Learning Disability Week - What is a Partnership Board?
The West Berkshire Learning Disability Partnership Board has a very creditable list of achievements in support of improving the health and welfare of people with a learning disability.
I find it hard to see where these improvements would have come from if it had not been for the LDPB. The LD would be worse off if this Board did not exist. It endeavours to ensure those with a learning disability are not lumped in with everyone else, probably meaning they would sink to the bottom.
When given their rights and proper entitlement, they can float to the top, flourish and lead a fulfilled life.
From a parent carer of a person with LD
Learning Disability Partnership Boards are the opportunity for self-advocates, carers and those who work with people with a learning disability to work together to improve people’s lives.
The LDPBs were initiated in 2001 after the government made it a statutory requirement, and all local authorities were given an initial injection of funding. Over time the funding available decreased and the funding structure changed, so that money was available but within adult social care budgets for local authorities to use as they saw fit. In 2011 the statutory obligation was dropped, and a lot of the boards ceased, or were replaced by alternative projects, but those that were already well established were able to carry on.
“Not all local authorities have continued to run boards, those that have been do so because they know how successful they can be,” says advocate Alex Osterritter, who has been involved in the West Berkshire LDPB since 2012.
“Without the boards, all those voices just wouldn’t have been heard. One of the main differences that they have made has been in communication.”
The West Berkshire LD Partnership Board has more than 100 members, of whom between 30 and 40 will usually attend the in-person meetings, held every other month.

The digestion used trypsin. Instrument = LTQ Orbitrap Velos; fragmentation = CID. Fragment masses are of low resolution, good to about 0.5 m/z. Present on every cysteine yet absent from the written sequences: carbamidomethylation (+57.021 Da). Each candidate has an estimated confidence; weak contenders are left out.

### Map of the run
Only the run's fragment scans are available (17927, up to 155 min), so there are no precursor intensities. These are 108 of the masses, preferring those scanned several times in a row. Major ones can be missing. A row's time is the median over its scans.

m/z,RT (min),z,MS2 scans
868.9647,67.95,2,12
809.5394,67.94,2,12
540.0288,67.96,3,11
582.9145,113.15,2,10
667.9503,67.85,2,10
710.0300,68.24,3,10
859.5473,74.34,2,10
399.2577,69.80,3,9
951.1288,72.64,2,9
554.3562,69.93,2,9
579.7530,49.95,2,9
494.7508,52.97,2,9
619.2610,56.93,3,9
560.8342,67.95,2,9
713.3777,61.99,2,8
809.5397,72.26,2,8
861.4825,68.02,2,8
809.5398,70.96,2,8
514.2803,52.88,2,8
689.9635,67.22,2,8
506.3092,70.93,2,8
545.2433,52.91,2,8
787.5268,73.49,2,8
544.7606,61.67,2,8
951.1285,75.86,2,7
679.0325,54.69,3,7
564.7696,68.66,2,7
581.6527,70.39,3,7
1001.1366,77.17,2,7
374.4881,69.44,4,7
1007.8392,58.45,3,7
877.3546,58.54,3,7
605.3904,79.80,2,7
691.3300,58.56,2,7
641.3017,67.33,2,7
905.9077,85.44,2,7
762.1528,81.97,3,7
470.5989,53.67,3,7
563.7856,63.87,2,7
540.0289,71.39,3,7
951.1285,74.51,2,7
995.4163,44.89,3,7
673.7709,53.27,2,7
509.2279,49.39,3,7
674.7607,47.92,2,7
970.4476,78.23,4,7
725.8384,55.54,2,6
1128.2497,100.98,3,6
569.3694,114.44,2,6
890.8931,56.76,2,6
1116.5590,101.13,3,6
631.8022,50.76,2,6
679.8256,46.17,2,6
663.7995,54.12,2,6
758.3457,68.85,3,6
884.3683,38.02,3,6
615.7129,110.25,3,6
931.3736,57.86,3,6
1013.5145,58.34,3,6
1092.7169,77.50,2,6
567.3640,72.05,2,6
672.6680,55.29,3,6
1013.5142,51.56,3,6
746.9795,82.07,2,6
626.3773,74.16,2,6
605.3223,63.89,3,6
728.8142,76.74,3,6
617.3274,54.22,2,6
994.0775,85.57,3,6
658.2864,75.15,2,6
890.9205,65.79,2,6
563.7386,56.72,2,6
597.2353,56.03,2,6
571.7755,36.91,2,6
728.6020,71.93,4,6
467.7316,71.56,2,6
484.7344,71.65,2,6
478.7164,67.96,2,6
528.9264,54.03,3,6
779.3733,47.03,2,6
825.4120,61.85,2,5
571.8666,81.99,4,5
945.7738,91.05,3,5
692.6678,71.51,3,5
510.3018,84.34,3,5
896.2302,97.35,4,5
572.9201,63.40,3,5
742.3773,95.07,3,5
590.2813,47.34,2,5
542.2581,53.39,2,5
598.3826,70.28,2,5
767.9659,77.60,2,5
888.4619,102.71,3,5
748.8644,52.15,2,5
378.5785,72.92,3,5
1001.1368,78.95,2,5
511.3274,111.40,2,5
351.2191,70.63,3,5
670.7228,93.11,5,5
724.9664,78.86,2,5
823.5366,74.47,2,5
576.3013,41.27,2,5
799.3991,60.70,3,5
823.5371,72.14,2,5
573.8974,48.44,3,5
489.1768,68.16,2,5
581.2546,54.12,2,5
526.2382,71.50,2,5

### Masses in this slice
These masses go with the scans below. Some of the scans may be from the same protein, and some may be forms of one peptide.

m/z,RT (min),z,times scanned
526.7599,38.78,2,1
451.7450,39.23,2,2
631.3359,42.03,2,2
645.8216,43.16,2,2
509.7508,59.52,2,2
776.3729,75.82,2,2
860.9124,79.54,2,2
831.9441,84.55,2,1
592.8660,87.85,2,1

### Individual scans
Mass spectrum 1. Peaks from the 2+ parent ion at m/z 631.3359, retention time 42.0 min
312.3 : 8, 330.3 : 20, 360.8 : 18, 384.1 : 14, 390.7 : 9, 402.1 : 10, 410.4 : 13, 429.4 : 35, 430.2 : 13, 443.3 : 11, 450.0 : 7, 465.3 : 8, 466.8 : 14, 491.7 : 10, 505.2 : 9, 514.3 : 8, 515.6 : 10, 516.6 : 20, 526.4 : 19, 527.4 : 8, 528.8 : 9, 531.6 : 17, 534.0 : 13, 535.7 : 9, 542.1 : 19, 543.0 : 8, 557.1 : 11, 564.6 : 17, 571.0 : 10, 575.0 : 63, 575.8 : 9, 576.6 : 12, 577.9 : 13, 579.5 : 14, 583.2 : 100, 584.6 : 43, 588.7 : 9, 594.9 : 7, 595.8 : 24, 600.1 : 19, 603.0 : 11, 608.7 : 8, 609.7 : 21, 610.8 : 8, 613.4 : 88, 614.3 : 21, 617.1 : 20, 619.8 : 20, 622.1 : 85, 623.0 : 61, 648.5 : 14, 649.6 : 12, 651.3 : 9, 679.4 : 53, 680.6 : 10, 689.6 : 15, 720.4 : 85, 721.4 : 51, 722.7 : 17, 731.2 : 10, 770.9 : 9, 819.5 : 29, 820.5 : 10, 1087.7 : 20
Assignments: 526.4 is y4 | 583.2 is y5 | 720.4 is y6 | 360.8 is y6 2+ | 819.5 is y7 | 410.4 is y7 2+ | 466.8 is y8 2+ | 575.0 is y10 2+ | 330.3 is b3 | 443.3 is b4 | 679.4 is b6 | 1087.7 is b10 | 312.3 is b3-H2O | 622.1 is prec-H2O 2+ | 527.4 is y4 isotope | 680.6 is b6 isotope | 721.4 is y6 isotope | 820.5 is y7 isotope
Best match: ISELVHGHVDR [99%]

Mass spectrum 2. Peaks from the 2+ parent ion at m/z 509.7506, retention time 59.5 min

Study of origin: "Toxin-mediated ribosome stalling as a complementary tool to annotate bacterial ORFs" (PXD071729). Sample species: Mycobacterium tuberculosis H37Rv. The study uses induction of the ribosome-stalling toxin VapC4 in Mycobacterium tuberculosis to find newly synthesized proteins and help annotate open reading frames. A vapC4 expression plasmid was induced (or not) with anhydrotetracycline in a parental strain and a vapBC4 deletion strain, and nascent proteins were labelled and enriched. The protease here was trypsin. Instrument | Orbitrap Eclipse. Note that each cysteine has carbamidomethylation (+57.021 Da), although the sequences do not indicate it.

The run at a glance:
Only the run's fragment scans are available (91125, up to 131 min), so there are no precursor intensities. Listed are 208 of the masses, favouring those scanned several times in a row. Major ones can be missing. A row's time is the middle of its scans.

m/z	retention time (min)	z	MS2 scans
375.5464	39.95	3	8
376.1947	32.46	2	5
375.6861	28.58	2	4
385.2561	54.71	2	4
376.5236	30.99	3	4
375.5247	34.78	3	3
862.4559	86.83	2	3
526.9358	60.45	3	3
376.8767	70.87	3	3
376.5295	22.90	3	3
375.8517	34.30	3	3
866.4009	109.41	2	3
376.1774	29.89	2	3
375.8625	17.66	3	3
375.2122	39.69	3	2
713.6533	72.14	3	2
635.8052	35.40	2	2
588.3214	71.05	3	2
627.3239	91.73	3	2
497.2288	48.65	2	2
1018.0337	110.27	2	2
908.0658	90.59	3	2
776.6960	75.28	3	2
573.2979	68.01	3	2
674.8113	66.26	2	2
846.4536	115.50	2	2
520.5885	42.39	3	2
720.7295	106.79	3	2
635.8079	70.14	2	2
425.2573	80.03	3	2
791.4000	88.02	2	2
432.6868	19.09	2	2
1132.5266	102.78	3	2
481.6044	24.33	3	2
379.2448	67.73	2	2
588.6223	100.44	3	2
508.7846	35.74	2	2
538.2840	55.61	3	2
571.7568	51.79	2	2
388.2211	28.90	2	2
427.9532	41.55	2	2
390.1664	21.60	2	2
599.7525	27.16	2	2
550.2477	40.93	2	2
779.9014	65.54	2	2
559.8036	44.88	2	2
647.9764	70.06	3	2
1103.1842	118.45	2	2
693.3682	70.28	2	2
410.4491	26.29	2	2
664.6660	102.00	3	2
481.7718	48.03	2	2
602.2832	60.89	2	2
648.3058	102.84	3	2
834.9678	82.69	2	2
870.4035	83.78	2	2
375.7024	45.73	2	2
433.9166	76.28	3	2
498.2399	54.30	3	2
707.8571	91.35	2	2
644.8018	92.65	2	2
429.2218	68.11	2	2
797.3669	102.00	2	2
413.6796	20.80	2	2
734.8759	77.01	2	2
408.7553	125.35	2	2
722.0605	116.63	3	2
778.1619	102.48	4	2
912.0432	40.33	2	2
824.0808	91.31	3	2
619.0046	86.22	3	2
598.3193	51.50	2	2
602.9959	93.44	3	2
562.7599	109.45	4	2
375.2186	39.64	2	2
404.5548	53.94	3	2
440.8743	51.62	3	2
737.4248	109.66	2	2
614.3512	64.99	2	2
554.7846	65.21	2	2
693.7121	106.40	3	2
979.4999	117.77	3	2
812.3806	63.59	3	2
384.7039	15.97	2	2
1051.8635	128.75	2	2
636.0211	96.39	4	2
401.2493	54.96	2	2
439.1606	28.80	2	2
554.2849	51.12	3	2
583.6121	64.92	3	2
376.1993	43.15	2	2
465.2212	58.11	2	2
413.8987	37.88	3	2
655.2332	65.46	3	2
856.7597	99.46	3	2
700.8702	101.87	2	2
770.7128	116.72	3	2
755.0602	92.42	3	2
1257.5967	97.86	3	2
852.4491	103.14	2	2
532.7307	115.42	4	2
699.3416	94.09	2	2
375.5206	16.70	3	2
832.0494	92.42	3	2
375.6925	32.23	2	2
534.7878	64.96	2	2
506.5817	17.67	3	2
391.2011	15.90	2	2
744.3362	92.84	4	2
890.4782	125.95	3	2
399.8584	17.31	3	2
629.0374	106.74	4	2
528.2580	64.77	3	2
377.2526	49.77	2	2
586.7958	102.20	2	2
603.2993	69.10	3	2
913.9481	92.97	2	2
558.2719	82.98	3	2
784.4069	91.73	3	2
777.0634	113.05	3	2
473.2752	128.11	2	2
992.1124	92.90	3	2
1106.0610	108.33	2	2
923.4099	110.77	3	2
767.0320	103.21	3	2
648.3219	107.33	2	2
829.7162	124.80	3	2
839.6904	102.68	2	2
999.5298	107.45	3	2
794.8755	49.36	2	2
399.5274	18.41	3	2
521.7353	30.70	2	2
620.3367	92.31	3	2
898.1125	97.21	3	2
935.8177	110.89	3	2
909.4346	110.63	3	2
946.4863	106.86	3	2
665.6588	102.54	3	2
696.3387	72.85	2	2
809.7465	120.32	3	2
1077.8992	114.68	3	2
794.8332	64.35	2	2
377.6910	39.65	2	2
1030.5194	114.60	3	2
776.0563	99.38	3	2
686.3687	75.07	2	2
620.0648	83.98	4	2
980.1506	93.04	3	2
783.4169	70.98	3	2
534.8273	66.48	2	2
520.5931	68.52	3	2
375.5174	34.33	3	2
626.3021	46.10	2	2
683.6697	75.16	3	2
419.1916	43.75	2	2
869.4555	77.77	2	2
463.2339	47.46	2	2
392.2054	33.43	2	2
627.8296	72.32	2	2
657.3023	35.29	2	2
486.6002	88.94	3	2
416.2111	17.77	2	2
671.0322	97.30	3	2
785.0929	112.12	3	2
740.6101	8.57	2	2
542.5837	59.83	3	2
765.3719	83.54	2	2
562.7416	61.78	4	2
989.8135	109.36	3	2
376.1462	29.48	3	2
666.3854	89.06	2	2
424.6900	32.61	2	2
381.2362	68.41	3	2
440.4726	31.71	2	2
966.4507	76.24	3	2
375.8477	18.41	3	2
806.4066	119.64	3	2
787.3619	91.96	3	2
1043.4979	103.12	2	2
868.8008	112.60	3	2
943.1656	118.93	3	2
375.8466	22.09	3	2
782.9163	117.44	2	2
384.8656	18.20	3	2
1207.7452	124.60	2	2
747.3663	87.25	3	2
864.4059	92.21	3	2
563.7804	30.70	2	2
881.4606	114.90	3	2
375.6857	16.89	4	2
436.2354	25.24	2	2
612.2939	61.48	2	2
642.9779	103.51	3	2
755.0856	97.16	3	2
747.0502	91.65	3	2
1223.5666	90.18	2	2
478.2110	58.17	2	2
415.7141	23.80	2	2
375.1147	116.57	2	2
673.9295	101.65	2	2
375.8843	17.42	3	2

The board is a completely independent body and its membership includes people with learning disabilities, parents, family members and carers, representatives from organisations providing services, the head of adult social care and senior figures in the local authority, and health sector representatives.
As partnership board officer, Alex’s role is to be the conduit between these various groups, making sure that there is a free two-way flow of information.
The fundamental purpose of the board is to allow a platform for people with learning disabilities to say what is going badly or well and to have a meaningful input into new services and policy.
“What we don’t do is challenge people and tell them they’re doing it wrong. We give honest feedback about what’s going on at ground level.”
Another important job of the board is to be the place where up to date information on issues and services affecting LD adults is shared.
“One of the biggest problems with Learning Disability Partnership Boards is that they can be a bit professional heavy. We’ve turned this around in the board in Royal Windsor and Maidenhead, so that now we’ve got user groups regularly feeding into it. We make sure that there are sections of the meeting that either adults with learning disabilities have chosen, or that they present. It’s our job to make sure that the platform is totally open and we draw that feedback in.”
Members lead on the topics chosen for meetings and whenever an issue is raised, even by one person, Alex will canvas others to gauge if this is a topic that ought to be discussed.
One great example was a recent discussion on ‘Living in a cashless, contactless world’.